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The state of play of major shipping markets at the end of 2015

The state of play of major shipping markets at the end of 2015
Capital Link’s annual “Invest in Greece” conference in mid-December provided an overview of the state of play of major shipping markets and what owners expect in 2016.

The shipping panel, moderated by Citi’s shipping banker Christa Volpicelli, covered multiple sectors. Tsakos Energy Navigation’s Nick Tsakos, after lamenting the involvement of Private Equity in shipping, softened his view and agreed with Tassos Aslides, from Euroseas, who said that he welcomed PE investments in existing tonnage and not newbuilds.

Tsakos, presently the chairman of Intertanko, focused on what he called an “anomaly” where “the whole oil service industry is suffering”. After showing a graph of rising tanker hires corresponding to lowered oil prices - with Brent oil at $37 per barrel on the day of the conference - Tsakos said: “…as the oil price drops, so do the shares of tanker stocks.” In looking ahead to 2016, he voiced an anticipation of more of the same, but cautioned that a spike in the oil price, brought about by some exogenous event, could be a negative for the tanker markets.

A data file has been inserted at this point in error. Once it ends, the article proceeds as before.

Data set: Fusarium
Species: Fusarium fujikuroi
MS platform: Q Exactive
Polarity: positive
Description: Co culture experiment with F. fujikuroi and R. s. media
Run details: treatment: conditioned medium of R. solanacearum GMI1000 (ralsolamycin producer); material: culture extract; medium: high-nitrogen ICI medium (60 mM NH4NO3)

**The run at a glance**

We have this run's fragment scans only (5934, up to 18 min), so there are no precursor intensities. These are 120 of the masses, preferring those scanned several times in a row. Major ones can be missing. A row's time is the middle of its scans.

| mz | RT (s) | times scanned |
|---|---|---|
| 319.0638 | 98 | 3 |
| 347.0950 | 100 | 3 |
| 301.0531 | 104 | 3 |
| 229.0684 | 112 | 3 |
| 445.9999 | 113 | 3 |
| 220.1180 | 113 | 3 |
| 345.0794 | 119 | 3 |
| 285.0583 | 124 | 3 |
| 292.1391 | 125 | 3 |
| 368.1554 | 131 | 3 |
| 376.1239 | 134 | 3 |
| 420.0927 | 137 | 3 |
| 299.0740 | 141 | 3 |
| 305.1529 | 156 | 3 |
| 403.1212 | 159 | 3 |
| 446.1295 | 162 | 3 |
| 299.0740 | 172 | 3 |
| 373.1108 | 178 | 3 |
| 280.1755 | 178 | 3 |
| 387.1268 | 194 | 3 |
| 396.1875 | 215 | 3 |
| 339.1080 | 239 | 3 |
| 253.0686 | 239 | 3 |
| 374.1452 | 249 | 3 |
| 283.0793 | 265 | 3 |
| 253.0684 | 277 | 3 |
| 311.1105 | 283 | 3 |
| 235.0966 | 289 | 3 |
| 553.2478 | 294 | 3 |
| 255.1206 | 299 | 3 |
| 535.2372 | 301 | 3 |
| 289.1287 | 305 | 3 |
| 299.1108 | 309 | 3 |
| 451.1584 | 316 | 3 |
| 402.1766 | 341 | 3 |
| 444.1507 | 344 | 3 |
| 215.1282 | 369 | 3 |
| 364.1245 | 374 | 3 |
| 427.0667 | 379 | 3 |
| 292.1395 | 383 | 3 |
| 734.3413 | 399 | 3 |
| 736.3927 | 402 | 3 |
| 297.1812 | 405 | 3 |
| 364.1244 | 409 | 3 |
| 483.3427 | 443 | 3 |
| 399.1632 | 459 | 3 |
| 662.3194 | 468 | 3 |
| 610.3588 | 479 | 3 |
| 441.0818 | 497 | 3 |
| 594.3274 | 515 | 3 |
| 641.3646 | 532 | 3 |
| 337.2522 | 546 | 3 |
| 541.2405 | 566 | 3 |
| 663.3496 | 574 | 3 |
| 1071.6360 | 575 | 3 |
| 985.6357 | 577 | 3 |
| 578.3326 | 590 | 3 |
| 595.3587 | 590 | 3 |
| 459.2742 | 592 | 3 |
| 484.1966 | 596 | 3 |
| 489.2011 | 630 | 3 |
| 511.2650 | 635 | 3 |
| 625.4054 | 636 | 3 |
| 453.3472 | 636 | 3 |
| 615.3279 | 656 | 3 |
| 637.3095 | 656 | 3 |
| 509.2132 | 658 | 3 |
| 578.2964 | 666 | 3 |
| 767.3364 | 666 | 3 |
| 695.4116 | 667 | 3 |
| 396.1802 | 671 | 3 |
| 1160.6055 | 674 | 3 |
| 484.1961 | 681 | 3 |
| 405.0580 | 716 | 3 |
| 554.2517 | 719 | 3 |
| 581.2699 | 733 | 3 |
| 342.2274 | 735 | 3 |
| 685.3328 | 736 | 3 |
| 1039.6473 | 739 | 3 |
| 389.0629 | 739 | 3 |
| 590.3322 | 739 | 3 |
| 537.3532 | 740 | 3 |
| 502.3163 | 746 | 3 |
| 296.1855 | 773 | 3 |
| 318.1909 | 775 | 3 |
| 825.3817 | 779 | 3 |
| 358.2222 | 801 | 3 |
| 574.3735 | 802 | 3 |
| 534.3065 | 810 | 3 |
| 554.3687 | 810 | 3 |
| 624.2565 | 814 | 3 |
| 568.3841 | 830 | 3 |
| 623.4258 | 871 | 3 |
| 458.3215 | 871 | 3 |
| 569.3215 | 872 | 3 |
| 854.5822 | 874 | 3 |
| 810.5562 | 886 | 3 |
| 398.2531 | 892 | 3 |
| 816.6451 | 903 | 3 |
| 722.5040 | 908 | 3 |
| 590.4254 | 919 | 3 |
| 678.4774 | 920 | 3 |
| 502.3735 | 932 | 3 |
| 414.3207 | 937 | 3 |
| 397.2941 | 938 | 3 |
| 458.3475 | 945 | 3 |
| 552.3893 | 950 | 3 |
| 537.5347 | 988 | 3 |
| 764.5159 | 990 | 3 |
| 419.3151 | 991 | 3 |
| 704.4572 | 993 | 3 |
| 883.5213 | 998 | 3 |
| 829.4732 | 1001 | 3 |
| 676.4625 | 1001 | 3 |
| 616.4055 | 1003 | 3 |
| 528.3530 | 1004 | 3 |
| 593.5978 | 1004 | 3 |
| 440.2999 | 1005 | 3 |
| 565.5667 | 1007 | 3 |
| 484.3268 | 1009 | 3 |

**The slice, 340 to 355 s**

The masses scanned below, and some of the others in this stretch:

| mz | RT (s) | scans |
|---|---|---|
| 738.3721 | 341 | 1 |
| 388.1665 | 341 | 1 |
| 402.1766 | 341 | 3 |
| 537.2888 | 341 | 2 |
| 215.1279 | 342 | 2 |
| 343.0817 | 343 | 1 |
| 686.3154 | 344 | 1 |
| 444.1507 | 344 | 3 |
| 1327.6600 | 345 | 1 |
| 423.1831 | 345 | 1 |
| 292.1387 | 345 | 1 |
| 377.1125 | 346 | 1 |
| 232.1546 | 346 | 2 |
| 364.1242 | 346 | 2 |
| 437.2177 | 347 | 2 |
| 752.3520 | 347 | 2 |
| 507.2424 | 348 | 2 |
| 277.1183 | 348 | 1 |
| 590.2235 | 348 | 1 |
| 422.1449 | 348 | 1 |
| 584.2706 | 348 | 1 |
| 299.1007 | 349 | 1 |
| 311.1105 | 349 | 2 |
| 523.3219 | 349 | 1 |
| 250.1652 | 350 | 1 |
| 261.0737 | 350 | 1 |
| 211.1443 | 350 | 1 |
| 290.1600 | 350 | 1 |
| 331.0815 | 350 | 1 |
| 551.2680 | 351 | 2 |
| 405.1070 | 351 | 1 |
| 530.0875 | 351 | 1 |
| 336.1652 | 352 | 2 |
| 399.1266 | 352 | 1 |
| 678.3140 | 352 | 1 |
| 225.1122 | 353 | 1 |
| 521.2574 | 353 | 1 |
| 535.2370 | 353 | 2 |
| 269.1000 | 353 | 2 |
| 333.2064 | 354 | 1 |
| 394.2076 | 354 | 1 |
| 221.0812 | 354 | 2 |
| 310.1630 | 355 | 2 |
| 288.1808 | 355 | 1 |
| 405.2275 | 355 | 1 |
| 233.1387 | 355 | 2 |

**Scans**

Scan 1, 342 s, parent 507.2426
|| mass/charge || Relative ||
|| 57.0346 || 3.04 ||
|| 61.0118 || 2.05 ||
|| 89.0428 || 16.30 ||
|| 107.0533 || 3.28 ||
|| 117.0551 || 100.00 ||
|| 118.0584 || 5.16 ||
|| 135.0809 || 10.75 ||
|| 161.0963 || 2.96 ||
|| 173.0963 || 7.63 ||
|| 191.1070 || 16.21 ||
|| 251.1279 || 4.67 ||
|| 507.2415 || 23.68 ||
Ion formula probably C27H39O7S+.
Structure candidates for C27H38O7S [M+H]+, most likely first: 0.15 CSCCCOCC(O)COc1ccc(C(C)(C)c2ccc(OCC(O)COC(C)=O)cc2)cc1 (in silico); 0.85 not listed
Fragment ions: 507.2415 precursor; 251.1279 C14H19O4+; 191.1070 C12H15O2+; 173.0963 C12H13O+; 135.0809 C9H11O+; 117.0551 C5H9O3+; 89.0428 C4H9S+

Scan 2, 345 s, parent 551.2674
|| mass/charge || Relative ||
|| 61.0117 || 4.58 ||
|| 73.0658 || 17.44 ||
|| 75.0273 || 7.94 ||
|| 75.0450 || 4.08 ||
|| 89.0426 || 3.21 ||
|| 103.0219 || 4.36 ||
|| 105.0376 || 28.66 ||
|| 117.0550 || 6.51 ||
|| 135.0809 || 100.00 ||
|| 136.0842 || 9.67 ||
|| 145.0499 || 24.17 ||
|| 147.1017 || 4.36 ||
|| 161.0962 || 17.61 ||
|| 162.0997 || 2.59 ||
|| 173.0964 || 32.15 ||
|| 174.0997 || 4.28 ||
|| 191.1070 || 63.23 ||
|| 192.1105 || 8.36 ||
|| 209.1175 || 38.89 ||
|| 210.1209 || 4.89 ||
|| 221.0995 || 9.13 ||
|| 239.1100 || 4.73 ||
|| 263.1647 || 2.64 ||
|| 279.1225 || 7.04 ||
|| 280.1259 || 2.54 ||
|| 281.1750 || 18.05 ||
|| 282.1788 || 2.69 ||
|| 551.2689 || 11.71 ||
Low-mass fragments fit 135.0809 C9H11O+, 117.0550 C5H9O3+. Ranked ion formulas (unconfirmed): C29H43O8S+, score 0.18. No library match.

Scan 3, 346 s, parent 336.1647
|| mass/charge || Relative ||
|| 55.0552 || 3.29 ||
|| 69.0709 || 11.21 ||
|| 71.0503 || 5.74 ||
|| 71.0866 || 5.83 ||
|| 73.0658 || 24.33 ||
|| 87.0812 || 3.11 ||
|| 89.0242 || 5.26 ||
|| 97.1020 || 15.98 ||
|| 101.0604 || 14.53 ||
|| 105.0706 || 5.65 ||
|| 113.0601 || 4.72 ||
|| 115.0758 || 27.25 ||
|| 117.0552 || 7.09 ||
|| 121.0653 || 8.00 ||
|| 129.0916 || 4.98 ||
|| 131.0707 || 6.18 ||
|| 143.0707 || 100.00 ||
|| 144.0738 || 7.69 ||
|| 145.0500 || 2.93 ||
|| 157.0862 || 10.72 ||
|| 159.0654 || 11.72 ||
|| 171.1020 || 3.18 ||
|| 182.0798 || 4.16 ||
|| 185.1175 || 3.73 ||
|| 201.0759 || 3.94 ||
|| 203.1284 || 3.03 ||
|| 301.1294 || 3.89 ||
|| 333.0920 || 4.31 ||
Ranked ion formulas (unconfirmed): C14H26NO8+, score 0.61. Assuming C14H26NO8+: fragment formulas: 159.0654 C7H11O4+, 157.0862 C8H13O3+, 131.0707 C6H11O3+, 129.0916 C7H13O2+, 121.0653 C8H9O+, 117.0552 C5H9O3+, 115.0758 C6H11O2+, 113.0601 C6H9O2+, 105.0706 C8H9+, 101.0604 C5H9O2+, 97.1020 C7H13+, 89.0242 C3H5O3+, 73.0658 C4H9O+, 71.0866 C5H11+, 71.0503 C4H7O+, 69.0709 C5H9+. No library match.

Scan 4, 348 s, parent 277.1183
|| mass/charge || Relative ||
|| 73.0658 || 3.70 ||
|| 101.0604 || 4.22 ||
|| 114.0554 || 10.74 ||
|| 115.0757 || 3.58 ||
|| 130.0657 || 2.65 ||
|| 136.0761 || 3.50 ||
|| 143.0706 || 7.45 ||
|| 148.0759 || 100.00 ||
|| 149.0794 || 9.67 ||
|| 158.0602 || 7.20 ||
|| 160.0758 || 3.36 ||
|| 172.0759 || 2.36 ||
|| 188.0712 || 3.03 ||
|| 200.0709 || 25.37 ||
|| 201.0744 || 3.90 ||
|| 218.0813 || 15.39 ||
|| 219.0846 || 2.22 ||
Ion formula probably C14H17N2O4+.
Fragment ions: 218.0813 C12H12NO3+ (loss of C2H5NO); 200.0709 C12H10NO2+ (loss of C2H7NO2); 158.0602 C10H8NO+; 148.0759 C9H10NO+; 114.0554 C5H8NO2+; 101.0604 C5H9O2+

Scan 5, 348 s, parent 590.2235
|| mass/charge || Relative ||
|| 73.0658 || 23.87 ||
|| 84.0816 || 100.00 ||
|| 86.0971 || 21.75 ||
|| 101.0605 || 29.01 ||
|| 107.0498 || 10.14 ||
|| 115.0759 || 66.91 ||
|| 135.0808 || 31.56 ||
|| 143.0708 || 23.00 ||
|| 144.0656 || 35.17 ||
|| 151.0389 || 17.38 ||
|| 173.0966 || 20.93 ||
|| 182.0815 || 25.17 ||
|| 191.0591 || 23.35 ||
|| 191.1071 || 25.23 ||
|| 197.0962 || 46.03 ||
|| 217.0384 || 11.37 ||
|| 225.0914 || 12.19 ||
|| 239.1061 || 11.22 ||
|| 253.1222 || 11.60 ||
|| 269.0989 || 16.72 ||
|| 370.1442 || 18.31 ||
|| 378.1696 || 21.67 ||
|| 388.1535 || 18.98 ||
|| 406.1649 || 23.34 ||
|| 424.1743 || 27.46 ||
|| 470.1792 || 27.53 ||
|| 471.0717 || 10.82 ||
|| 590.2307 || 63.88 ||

The containership market also received attention, through the comments of John Coustas, the ceo of Danaos- which owns large vessels up to 13,100 teu, and Euroseas’ Aslides, with feeder vessels up to 2,600 teu. Coustas emphasized to an audience that included mainly “investors” and not shipping people that Danaos “has weathered the storms” because its vessels tend to be fixed for lengthy terms with revenues fixed well in advance.

In response to Volpicelli’s questions about game-changers and potential surprises, Coustas stressed the importance of the consumer economy to the underlying markets for container trade, which should not see major changes in 2016. He did express a concern about mega-containerships which he said “have done damage to the market.” At the opposite end of the market, Aslides said that “we are looking for a better balance next year in the container feeder market” and “we are buyers at these levels in the market”, which Coustas agreed with.

Panelist John Lycouris, from Dorian LPG provided a good synopsis of this small but important slice of the overall market. Picking up on a the broader theme of energy transportation being tarred with the brush of weaker energy commodity prices, he emphasized an over-arching paradigm shift in the price of oil, which impacts propane and butane where pricing is tied to crude.

The sector, which had been a Wall Street darling a few years back, has suffered from a high orderbook. which Lycouris pegged at 43% of the existing fleet. Regarding prospects, the build-up of natural gas liquid (NGL) inventories in the US has been levelling off, but still “there are large excess inventories that can be sold offshore….and more tonnage will be needed to transport them.” He also pointed to El Nino, a weather pattern causing warm temperatures in the U.S. as a temporary dampener for energy consumption.

The panel could not muster any kind words for dry bulk, except to agree unanimously that it was ripe for asset players.